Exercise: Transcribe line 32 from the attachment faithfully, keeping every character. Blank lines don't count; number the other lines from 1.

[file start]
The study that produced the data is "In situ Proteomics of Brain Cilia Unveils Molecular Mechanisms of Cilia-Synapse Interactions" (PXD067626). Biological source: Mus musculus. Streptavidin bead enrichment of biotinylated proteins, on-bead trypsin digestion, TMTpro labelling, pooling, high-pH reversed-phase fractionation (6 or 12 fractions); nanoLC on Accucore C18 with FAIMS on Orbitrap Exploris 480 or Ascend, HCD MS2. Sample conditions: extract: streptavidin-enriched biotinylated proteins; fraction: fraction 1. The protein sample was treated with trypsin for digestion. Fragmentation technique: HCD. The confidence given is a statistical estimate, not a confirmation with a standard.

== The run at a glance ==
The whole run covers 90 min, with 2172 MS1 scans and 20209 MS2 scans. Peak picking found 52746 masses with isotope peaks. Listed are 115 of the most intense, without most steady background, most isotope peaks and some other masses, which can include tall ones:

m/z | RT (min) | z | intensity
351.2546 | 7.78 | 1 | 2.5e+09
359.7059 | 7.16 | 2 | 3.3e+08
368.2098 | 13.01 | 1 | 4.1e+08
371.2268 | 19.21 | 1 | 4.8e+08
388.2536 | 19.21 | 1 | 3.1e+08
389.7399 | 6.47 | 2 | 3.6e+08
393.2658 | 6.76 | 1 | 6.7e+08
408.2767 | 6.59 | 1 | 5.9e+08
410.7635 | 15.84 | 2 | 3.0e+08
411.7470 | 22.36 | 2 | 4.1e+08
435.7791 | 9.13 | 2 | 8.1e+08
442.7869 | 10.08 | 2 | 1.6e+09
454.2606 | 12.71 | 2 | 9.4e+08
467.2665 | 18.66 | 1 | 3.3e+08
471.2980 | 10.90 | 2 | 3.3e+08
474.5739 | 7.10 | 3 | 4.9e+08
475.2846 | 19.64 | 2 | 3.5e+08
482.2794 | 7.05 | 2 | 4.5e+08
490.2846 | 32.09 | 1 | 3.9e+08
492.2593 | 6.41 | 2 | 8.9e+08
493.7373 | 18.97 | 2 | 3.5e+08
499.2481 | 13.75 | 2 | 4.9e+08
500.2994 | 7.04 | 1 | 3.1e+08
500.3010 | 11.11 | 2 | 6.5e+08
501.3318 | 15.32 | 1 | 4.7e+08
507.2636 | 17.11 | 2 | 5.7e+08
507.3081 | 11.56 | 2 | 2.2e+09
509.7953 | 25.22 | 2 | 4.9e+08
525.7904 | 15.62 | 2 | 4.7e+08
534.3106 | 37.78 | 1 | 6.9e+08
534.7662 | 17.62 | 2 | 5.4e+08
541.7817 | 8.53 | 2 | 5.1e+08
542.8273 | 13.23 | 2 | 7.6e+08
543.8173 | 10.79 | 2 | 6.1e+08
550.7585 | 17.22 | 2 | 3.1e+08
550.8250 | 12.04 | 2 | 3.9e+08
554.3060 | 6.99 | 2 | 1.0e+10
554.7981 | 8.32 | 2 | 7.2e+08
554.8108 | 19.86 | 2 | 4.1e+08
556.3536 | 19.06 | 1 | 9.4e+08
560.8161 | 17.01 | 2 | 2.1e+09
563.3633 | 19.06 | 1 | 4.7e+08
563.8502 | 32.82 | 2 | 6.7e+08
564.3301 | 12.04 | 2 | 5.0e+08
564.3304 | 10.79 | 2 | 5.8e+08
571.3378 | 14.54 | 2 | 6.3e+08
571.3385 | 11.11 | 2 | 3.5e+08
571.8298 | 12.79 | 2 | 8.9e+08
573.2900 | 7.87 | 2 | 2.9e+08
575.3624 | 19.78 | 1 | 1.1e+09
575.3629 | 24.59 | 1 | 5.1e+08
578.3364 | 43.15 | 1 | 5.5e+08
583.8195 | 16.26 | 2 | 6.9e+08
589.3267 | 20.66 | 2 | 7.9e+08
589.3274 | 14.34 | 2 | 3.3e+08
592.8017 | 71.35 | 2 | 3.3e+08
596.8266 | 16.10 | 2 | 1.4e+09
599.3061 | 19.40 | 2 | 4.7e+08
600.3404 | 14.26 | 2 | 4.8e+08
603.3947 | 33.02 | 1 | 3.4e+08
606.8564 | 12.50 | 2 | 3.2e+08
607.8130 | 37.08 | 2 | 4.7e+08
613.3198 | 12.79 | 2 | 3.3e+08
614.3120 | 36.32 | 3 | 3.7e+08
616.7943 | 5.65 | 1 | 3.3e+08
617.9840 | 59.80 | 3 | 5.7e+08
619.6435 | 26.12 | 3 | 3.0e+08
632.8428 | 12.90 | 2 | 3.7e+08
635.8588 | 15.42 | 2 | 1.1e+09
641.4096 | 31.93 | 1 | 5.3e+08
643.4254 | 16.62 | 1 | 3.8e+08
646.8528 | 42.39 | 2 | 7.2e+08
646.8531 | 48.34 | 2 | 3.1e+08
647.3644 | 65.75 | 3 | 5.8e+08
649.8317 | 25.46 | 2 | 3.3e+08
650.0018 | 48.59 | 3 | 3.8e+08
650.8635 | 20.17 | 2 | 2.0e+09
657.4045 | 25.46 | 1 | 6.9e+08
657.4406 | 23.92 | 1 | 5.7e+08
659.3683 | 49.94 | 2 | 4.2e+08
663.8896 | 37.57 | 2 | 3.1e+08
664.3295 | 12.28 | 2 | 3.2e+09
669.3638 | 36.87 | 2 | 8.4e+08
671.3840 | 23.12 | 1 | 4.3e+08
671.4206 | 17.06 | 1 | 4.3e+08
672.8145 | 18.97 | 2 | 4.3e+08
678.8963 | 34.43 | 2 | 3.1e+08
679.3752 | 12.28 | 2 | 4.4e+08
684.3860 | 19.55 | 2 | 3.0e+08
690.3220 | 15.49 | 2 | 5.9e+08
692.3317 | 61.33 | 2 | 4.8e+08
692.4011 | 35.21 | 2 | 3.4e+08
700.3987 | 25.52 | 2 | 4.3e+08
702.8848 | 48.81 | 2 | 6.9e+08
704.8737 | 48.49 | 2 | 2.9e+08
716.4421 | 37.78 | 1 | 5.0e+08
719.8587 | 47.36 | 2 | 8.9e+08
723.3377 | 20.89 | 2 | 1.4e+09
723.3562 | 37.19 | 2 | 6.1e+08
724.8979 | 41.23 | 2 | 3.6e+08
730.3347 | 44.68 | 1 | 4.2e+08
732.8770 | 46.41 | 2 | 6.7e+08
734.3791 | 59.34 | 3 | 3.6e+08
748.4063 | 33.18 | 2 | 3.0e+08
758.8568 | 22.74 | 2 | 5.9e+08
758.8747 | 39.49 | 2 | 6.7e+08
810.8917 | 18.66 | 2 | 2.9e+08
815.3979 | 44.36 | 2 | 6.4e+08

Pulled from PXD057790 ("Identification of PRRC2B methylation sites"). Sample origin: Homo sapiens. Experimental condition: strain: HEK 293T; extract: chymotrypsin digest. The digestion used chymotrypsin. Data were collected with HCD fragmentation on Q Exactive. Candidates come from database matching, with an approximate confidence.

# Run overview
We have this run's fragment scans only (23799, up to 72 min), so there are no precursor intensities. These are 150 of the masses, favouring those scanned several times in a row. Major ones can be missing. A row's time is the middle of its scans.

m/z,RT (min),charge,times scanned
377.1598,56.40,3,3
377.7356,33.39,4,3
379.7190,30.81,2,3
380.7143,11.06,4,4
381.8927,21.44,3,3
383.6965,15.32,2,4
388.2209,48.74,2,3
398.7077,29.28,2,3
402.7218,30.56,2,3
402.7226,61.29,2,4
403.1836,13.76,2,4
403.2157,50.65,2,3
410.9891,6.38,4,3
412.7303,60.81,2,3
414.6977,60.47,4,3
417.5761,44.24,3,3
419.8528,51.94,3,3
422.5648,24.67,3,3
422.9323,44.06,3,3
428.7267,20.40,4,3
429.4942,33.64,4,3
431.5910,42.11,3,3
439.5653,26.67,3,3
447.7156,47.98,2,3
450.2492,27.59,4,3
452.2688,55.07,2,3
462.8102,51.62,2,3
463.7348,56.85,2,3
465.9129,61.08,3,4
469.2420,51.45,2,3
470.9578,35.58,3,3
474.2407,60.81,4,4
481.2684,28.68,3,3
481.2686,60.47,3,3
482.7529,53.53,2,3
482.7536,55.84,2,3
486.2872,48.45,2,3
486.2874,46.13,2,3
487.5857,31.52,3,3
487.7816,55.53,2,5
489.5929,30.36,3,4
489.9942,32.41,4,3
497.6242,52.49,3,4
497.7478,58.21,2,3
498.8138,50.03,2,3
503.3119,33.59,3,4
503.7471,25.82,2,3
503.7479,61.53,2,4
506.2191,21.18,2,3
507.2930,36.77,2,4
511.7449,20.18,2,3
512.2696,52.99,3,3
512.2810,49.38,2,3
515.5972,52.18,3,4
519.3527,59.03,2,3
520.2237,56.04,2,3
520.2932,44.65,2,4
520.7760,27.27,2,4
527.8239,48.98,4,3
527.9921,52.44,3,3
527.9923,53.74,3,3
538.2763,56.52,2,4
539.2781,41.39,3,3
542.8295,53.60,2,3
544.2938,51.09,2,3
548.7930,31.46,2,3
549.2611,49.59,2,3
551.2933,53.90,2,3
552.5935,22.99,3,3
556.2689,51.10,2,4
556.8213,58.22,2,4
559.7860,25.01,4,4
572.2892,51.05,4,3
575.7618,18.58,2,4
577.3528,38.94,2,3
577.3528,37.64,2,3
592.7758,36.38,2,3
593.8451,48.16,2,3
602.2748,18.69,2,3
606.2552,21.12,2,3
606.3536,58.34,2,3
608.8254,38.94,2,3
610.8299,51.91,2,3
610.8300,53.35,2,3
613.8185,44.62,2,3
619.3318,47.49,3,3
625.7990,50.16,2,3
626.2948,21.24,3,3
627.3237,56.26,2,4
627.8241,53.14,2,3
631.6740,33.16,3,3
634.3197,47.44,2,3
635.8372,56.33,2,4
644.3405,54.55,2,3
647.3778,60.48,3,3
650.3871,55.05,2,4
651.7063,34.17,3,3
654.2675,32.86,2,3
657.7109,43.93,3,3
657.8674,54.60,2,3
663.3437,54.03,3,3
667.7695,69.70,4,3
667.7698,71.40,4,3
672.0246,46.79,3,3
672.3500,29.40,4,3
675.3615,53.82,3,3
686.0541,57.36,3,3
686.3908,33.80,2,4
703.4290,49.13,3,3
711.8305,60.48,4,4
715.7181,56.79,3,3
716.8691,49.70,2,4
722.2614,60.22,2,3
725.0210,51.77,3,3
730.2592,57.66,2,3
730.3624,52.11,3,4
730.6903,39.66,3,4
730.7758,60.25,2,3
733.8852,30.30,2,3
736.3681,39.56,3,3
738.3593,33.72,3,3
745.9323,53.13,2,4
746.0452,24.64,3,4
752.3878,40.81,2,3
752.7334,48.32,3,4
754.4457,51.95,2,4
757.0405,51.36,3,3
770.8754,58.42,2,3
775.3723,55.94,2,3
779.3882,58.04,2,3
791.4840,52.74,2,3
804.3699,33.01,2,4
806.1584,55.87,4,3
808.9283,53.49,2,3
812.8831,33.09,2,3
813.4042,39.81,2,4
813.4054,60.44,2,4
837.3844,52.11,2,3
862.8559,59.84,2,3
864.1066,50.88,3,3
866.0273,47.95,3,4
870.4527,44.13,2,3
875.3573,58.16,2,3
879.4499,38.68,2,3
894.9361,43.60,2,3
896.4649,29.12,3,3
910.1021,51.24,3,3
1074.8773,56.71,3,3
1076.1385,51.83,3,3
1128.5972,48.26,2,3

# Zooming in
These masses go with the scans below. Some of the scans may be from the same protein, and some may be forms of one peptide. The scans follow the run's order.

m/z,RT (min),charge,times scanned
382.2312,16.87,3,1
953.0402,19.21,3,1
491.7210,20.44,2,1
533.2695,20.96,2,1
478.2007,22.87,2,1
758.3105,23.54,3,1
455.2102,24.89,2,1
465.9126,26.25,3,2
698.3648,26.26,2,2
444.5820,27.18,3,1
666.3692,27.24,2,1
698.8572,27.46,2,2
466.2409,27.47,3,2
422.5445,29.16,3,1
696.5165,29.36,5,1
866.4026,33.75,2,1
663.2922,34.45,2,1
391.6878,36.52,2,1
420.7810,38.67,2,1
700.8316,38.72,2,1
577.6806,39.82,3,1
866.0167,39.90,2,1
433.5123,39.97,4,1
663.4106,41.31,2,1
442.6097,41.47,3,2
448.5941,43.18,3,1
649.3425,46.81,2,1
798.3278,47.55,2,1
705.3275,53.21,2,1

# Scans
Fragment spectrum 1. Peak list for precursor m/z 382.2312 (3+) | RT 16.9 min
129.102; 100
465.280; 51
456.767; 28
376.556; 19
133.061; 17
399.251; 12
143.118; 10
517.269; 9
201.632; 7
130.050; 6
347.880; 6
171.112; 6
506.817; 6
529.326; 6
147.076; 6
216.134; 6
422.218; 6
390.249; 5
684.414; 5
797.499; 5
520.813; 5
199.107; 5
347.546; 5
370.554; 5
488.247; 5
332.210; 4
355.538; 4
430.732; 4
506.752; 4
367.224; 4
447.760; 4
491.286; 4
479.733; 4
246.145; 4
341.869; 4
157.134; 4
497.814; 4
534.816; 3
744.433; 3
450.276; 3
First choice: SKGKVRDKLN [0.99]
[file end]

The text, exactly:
509.7953 | 25.22 | 2 | 4.9e+08